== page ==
4 Aug 2020
WHAT DOES A POST-COVID REGENERATIVE ECONOMY LOOK LIKE?
WWF-Australia’s Panda Labs and the NSW Government, Department of Planning, Industry, and Environment have launched the Sustainability Advantage Impact Challenge. The mission of the Challenge is to transform the way NSW does business and solve wicked sustainability problems to advance the circular economy, speed up the transition to net-zero carbon emissions and benefit nature. The Challenge seeks to support the development of solutions to drive a regenerative economic recovery and make real progress on the United Nations Sustainable Development Goals.
The official launch on July 29th brought together over 100 participants from around the world and sustainability experts, including Dermot O'Gorman, CEO of WWF-Australia, Sally Townsend, Head of Sustainability at Blackmores Group, and Jenni Philippe, Founder & Director at Circleco. The panel discussion highlighted the importance of growing an innovation culture, rapidly prototyping new solutions, and collaborating across sectors to reach the United Nations Sustainable Development Goals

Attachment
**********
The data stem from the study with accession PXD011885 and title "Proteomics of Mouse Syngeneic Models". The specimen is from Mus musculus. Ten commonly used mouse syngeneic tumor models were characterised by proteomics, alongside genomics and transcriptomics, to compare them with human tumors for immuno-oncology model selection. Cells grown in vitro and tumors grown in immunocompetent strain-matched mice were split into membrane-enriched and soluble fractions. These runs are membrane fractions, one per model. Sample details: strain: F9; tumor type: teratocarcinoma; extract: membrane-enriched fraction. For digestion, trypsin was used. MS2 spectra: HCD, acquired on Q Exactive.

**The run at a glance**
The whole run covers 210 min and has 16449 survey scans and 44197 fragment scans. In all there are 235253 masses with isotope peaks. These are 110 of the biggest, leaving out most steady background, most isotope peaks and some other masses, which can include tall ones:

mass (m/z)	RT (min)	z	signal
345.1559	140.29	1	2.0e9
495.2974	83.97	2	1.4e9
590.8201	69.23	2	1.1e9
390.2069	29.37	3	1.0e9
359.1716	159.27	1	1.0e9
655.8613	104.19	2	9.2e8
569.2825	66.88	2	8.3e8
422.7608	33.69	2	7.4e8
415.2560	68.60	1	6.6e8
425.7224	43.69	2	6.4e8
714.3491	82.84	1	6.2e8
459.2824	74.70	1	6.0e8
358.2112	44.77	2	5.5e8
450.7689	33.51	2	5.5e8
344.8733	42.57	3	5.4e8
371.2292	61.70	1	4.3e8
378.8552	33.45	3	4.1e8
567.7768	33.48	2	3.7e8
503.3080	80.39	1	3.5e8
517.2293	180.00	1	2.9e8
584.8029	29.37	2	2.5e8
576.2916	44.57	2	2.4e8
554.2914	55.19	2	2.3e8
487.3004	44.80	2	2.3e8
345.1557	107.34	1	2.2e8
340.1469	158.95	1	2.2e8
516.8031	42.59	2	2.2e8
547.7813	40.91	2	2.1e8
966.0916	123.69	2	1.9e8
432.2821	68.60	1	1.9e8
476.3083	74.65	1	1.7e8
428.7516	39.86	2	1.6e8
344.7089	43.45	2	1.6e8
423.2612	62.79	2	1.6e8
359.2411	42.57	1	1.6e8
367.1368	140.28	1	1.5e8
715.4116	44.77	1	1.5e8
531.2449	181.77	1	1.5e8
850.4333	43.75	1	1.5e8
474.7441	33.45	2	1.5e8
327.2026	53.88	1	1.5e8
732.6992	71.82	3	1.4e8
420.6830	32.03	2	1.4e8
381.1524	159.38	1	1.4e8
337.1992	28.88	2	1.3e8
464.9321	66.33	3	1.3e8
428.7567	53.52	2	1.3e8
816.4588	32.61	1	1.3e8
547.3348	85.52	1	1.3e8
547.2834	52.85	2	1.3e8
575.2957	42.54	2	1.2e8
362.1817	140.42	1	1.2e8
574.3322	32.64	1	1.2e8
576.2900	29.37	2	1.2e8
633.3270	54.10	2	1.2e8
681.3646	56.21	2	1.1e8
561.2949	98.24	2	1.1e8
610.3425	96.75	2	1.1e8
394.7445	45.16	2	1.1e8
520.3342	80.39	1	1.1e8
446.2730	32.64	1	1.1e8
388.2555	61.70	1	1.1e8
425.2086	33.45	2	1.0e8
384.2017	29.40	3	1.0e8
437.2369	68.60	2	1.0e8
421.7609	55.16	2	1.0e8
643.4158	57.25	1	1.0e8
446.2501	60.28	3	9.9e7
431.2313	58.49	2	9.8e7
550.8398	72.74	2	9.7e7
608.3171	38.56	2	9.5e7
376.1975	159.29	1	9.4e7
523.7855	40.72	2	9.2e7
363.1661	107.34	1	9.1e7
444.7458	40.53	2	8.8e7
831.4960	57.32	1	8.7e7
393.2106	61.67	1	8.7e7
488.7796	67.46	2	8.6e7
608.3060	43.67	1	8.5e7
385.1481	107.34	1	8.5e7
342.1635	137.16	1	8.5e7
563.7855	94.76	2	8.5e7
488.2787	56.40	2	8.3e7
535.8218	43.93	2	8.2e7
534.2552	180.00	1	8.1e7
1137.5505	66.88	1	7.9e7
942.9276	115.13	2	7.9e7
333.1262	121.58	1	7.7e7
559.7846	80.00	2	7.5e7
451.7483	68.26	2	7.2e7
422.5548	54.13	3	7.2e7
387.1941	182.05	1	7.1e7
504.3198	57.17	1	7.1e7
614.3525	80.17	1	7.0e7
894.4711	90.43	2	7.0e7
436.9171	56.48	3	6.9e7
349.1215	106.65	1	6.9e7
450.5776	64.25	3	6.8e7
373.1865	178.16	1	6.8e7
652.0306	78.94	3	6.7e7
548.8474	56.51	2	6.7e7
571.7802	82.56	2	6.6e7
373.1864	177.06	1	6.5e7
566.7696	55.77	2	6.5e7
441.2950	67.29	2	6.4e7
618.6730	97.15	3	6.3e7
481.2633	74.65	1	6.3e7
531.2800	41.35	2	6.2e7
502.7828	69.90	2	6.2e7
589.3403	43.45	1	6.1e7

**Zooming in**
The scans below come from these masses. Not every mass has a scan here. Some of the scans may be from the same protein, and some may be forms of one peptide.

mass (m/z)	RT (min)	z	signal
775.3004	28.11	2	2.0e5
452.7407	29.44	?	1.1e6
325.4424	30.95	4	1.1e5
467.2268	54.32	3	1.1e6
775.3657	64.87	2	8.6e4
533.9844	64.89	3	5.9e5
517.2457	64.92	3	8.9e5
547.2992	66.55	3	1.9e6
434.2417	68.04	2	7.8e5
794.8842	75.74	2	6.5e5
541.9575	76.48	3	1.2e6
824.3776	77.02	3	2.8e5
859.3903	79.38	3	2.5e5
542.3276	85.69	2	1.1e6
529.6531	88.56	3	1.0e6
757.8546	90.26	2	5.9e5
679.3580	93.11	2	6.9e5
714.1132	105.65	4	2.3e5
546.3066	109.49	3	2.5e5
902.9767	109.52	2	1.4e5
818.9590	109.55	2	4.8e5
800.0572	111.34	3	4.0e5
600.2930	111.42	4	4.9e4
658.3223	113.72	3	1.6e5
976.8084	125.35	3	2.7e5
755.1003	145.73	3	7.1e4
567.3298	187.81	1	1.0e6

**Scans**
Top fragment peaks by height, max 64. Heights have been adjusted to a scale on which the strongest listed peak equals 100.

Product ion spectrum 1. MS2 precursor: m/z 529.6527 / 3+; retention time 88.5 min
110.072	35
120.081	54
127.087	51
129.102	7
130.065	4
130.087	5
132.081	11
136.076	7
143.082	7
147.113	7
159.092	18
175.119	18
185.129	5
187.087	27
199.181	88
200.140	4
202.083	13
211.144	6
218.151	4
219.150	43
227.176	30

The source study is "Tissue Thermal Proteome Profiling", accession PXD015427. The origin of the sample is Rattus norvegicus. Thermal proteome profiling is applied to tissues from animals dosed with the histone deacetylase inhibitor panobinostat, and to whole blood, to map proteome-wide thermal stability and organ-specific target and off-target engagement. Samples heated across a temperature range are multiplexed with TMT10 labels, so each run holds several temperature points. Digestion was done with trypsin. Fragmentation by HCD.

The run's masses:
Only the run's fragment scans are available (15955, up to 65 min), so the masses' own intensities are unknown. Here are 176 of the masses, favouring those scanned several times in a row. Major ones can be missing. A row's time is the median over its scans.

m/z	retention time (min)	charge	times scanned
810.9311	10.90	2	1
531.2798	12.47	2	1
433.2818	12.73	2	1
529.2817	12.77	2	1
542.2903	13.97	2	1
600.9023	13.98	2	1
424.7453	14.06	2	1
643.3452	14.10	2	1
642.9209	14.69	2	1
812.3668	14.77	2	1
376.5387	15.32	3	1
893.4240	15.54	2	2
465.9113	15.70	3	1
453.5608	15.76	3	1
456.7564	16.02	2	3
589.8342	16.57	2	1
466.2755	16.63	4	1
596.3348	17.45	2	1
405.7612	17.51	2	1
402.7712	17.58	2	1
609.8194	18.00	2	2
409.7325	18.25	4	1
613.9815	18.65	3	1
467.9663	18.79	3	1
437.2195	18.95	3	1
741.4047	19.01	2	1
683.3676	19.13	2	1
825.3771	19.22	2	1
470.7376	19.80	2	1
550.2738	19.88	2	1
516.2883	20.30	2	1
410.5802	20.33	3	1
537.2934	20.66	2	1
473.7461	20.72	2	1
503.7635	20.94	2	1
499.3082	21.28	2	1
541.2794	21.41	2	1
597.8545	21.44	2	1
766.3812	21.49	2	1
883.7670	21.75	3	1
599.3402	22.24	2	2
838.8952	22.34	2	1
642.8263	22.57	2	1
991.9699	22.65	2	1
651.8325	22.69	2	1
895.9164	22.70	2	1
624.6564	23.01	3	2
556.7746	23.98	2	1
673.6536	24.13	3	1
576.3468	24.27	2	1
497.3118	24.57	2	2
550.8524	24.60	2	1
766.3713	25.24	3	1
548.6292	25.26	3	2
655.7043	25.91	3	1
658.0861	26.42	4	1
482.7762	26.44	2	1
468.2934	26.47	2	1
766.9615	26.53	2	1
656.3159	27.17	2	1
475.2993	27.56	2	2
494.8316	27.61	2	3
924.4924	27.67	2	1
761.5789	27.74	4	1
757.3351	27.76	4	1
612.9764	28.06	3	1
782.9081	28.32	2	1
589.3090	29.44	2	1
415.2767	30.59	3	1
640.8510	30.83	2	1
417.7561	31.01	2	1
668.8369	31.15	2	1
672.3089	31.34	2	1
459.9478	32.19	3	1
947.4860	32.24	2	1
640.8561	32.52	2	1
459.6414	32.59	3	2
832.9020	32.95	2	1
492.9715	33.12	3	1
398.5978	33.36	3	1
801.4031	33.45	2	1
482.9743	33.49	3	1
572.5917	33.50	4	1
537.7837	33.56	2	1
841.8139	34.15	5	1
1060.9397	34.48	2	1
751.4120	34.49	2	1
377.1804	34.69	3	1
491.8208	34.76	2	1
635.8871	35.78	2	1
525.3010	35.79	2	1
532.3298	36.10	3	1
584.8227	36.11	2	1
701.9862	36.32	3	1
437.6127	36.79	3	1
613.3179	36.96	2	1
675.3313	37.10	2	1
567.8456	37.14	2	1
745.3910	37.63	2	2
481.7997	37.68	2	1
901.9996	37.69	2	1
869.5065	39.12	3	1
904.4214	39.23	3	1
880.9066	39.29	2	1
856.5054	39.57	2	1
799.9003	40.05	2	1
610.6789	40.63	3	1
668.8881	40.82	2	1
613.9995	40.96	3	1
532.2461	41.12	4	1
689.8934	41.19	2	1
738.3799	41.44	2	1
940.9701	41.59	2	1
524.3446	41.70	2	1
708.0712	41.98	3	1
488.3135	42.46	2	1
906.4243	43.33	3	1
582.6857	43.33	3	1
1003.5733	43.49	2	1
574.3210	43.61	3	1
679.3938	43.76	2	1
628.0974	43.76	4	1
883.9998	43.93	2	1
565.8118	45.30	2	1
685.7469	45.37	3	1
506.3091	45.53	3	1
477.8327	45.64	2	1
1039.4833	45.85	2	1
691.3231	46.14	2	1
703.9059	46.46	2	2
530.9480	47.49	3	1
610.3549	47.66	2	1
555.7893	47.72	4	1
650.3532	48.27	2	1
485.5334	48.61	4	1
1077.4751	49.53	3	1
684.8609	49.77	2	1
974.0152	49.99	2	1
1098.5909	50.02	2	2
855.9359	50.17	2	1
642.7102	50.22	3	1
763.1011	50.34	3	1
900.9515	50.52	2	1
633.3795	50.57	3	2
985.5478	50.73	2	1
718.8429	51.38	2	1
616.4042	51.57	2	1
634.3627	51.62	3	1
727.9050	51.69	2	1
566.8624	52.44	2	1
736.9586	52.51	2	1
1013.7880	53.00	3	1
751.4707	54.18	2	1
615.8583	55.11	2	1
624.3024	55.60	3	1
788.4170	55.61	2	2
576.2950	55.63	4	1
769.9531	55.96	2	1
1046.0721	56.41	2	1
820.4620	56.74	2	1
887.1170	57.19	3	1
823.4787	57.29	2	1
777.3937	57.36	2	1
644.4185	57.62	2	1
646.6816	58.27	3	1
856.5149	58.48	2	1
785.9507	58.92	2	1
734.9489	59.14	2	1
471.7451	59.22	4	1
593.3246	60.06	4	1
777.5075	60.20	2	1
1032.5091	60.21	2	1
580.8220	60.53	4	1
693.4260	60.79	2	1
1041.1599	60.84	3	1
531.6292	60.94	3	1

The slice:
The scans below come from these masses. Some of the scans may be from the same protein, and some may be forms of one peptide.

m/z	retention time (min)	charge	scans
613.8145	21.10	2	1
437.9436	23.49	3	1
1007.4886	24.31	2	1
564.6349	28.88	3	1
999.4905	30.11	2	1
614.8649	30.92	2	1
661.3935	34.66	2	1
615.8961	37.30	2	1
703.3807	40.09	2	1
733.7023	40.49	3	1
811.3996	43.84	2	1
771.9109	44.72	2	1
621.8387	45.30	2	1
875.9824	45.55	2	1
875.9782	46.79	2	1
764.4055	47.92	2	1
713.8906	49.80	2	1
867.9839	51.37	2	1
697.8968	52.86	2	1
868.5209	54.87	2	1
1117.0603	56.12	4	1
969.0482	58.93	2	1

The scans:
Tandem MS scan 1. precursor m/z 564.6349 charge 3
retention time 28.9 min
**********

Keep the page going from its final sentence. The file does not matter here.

To serve as an inspiring thought starter for the Challenge, consultancy group EY presented their research report Adapt and Transform, which profiles trends and opportunities for aligning a post-COVID-19 Australia to a regenerative economy. Jointly commissioned by the Department of Planning, Industry, and Environment, and WWF Panda Labs, this report acknowledges that while life after COVID-19 will be altered, the big question remains: will it change the way we think, invest and do business? It identifies growing market opportunities in the regenerative economy, including the benefits for future-focused businesses and start-ups keen to capitalise on new markets. These key trends, presented by Dr Graham Sinden and Parrys Raines from EY, were:
- A new consumer agenda
- A new leadership paradigm
- A resilient energy system
- Disruptive digitalisation
- Expanding the special contract
- A prioritising of sustainable finance
- Supply chain disruption and localisation